When navigating through different networks of the Internet, proxy servers and HTTP tunnels are facilitating access to content on the World Wide Web. A proxy can be on the user’s local computer, or anywhere between the user’s computer and a destination server on the Internet. This page outlines some basics about proxies and introduces a few configuration options.
There are two types of proxies: forward proxies (or tunnel, or gateway) and reverse proxies (used to control and protect access to a server for load-balancing, authentication, decryption or caching).
A forward proxy, or gateway, or just “proxy” provides proxy services to a client or a group of clients. There are likely hundreds of thousands of open forward proxies on the Internet. They store and forward Internet services (like the DNS, or web pages) to reduce and control the bandwidth used by the group.
Forward proxies can also be anonymous proxies and allow users to hide their IP address while browsing the Web or using other Internet services. TOR (The Onion Router), routes internet traffic through multiple proxies for anonymity.
As the name implies, a reverse proxy does the opposite of what a forward proxy does: A forward proxy acts on behalf of clients (or requesting hosts). Forward proxies can hide the identities of clients whereas reverse proxies can hide the identities of servers. Reverse proxies have several use cases, a few are:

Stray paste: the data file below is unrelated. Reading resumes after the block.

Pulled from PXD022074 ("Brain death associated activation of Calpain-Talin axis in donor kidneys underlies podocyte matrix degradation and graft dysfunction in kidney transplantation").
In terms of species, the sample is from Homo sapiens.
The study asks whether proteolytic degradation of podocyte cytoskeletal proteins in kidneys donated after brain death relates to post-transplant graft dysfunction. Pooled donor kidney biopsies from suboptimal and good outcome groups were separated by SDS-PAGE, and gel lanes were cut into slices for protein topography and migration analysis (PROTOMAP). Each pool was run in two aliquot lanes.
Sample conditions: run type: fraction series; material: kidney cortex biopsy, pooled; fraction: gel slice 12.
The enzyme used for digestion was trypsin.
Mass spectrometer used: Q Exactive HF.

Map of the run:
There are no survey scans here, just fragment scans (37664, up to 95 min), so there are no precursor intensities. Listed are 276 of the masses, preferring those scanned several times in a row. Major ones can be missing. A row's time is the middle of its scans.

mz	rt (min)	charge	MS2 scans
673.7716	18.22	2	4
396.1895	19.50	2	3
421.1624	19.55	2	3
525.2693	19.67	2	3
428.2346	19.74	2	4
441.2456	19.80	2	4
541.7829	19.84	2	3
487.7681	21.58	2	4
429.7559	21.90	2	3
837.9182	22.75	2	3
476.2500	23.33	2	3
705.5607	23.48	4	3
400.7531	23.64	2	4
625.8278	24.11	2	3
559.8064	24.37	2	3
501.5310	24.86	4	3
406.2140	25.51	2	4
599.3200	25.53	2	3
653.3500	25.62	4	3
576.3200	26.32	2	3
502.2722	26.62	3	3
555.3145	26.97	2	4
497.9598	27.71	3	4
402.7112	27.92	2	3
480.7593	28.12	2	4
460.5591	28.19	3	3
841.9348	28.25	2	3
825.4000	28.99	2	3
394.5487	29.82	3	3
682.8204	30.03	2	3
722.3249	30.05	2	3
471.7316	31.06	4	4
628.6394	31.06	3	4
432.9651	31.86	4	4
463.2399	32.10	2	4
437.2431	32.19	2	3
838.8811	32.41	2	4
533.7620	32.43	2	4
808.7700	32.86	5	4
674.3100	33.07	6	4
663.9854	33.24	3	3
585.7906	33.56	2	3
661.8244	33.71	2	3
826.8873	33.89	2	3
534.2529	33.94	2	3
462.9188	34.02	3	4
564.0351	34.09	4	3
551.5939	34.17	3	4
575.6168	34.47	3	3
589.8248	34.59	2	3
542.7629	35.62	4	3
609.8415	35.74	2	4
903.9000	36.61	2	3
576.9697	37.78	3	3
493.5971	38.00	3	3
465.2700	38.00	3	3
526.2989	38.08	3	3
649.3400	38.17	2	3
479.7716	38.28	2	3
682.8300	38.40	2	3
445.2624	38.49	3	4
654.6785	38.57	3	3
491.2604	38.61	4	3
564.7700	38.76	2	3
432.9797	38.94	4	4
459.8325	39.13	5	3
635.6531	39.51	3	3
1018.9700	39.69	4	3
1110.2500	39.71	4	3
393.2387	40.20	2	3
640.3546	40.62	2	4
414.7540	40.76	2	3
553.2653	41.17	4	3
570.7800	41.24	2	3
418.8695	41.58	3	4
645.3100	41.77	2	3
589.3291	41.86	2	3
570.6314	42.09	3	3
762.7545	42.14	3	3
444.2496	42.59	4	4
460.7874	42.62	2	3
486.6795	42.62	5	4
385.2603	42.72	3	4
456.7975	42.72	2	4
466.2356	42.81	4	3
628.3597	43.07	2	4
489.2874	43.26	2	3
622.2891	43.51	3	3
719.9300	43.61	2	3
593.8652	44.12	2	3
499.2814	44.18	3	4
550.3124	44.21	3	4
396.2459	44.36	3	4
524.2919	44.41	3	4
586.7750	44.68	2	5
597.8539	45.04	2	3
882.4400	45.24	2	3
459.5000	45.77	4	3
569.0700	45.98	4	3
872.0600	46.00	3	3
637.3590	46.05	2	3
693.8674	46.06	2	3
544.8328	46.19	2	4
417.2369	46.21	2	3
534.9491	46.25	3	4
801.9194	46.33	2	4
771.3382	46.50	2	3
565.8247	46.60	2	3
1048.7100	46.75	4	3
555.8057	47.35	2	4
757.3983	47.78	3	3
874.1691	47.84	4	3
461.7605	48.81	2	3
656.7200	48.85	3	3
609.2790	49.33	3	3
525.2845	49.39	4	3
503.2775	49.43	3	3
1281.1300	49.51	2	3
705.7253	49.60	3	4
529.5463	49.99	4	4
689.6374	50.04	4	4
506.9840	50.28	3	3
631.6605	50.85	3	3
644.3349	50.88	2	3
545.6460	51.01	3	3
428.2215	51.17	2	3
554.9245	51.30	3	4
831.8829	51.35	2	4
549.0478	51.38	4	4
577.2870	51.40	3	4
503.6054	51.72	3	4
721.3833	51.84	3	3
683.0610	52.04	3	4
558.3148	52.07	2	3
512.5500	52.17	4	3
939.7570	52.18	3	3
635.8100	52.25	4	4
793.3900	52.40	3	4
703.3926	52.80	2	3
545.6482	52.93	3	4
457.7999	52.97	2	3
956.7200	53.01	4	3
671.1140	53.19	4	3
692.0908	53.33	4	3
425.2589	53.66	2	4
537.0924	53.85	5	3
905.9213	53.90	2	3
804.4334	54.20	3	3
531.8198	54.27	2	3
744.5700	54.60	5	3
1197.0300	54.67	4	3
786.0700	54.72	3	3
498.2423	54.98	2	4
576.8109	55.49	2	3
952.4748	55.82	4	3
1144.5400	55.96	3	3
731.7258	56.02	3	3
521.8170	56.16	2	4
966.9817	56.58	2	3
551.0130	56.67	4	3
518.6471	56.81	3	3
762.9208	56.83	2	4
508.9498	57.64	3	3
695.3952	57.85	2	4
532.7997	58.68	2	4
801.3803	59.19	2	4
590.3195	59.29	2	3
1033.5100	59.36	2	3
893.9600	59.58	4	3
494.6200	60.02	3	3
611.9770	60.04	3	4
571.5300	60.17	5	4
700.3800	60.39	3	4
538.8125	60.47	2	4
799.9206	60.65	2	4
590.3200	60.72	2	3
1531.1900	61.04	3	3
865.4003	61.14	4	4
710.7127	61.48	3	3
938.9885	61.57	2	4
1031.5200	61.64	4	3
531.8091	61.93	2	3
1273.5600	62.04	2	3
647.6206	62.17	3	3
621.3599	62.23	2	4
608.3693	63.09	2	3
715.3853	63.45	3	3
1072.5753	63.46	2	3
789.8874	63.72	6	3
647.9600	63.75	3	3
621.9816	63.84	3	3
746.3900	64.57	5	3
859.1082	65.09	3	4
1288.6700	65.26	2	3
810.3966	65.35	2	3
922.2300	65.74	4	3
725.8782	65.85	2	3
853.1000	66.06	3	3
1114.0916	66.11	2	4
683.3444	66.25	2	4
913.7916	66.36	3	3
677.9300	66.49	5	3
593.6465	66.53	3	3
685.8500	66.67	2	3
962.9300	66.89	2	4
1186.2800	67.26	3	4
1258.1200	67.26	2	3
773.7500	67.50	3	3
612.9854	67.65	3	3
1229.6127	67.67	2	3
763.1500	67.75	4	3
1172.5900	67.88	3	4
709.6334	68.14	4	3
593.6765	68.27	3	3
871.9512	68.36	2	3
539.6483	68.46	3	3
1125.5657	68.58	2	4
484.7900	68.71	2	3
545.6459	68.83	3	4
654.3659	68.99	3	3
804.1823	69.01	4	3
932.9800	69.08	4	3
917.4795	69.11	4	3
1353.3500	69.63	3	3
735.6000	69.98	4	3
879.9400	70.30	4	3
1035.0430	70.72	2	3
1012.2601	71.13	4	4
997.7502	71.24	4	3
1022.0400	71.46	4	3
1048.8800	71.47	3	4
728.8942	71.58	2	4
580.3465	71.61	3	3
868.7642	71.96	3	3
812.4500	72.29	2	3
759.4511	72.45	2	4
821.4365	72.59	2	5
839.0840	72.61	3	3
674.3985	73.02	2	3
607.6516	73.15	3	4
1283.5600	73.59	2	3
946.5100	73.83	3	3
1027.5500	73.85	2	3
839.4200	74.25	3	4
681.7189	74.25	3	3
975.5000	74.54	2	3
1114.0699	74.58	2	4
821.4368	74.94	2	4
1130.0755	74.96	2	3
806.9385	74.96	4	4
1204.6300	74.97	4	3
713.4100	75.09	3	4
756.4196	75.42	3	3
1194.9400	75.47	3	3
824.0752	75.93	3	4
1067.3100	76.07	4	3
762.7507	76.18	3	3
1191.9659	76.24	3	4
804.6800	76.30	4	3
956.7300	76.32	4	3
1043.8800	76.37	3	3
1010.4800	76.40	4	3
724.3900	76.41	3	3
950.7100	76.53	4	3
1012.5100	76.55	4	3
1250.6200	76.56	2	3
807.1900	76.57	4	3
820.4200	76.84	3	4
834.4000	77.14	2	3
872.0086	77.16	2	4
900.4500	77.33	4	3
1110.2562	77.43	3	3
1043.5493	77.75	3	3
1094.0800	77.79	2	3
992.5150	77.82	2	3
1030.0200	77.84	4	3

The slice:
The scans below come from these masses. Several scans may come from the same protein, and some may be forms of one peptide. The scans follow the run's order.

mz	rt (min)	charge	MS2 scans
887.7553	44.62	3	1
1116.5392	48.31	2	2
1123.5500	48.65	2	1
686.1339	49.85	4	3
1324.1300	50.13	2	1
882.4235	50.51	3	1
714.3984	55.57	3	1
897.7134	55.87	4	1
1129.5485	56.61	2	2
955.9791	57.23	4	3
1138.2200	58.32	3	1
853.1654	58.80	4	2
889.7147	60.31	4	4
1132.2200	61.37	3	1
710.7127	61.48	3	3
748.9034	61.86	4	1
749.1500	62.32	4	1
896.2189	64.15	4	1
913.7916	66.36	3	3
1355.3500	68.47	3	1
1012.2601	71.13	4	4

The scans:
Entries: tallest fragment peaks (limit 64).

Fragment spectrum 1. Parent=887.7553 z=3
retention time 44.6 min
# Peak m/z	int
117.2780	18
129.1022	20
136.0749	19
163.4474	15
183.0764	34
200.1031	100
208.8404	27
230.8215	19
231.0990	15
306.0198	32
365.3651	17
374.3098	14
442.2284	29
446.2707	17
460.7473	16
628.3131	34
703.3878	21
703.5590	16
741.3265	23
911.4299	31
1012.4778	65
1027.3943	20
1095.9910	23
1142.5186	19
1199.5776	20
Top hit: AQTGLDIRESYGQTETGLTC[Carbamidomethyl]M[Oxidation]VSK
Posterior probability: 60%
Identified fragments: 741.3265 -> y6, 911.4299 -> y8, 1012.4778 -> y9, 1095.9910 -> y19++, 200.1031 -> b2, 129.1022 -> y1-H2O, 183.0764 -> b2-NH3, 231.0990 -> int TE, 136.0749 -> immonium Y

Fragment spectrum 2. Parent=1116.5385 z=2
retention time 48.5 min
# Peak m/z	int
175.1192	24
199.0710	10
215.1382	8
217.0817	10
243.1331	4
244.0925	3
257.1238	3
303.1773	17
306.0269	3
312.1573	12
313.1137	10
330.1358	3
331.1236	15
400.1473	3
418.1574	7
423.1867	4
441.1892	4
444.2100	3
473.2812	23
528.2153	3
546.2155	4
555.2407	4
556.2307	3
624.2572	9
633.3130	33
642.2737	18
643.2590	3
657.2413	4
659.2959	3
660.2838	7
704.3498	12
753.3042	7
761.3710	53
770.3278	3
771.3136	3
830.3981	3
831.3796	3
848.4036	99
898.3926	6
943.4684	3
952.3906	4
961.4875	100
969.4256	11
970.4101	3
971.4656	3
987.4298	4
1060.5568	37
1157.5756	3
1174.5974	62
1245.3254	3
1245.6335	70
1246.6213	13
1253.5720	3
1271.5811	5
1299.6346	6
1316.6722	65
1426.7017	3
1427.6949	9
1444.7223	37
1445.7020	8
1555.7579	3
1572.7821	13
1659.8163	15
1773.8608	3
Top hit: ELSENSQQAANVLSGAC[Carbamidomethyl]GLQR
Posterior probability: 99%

Load balancing: distribute the load to several web servers,
Cache static content: offload the web servers by caching static content like pictures,
Compression: compress and optimize content to speed up load time.
Forwarding client information through proxies
Proxies can make requests appear as if they originated from the proxy’s IP address. This can be useful if a proxy is used to provide client anonymity, but in other cases information from the original request is lost.
The IP address of the original client is often used for debugging, statistics, or generating location-dependent content. A common way to disclose this information is by using the following HTTP headers
Tunneling transmits private network data and protocol information through public network by encapsulating the data. HTTP tunneling is using a protocol of higher level (HTTP) to transport a lower level protocol (TCP).
The HTTP protocol specifies a request method called CONNECT. It starts two-way communications with the requested resource and can be used to open a tunnel. This is how a client behind an HTTP proxy can access websites using SSL (i.e. HTTPS, port 443). Note, however, that not all proxy servers support the CONNECT method or limit it to port 443 only.
Proxy Auto-Configuration (PAC)
The auto-config file should be saved to a file with a .pac filename extension: proxy.pac.
And the MIME type set to application/x-ns-proxy-autoconfig.
The file consists of a function called FindProxyForURL. The example below will work in an environment where the internal DNS server is set up so that it can only resolve internal host names, and the goal is to use a proxy only for hosts that aren’t resolvable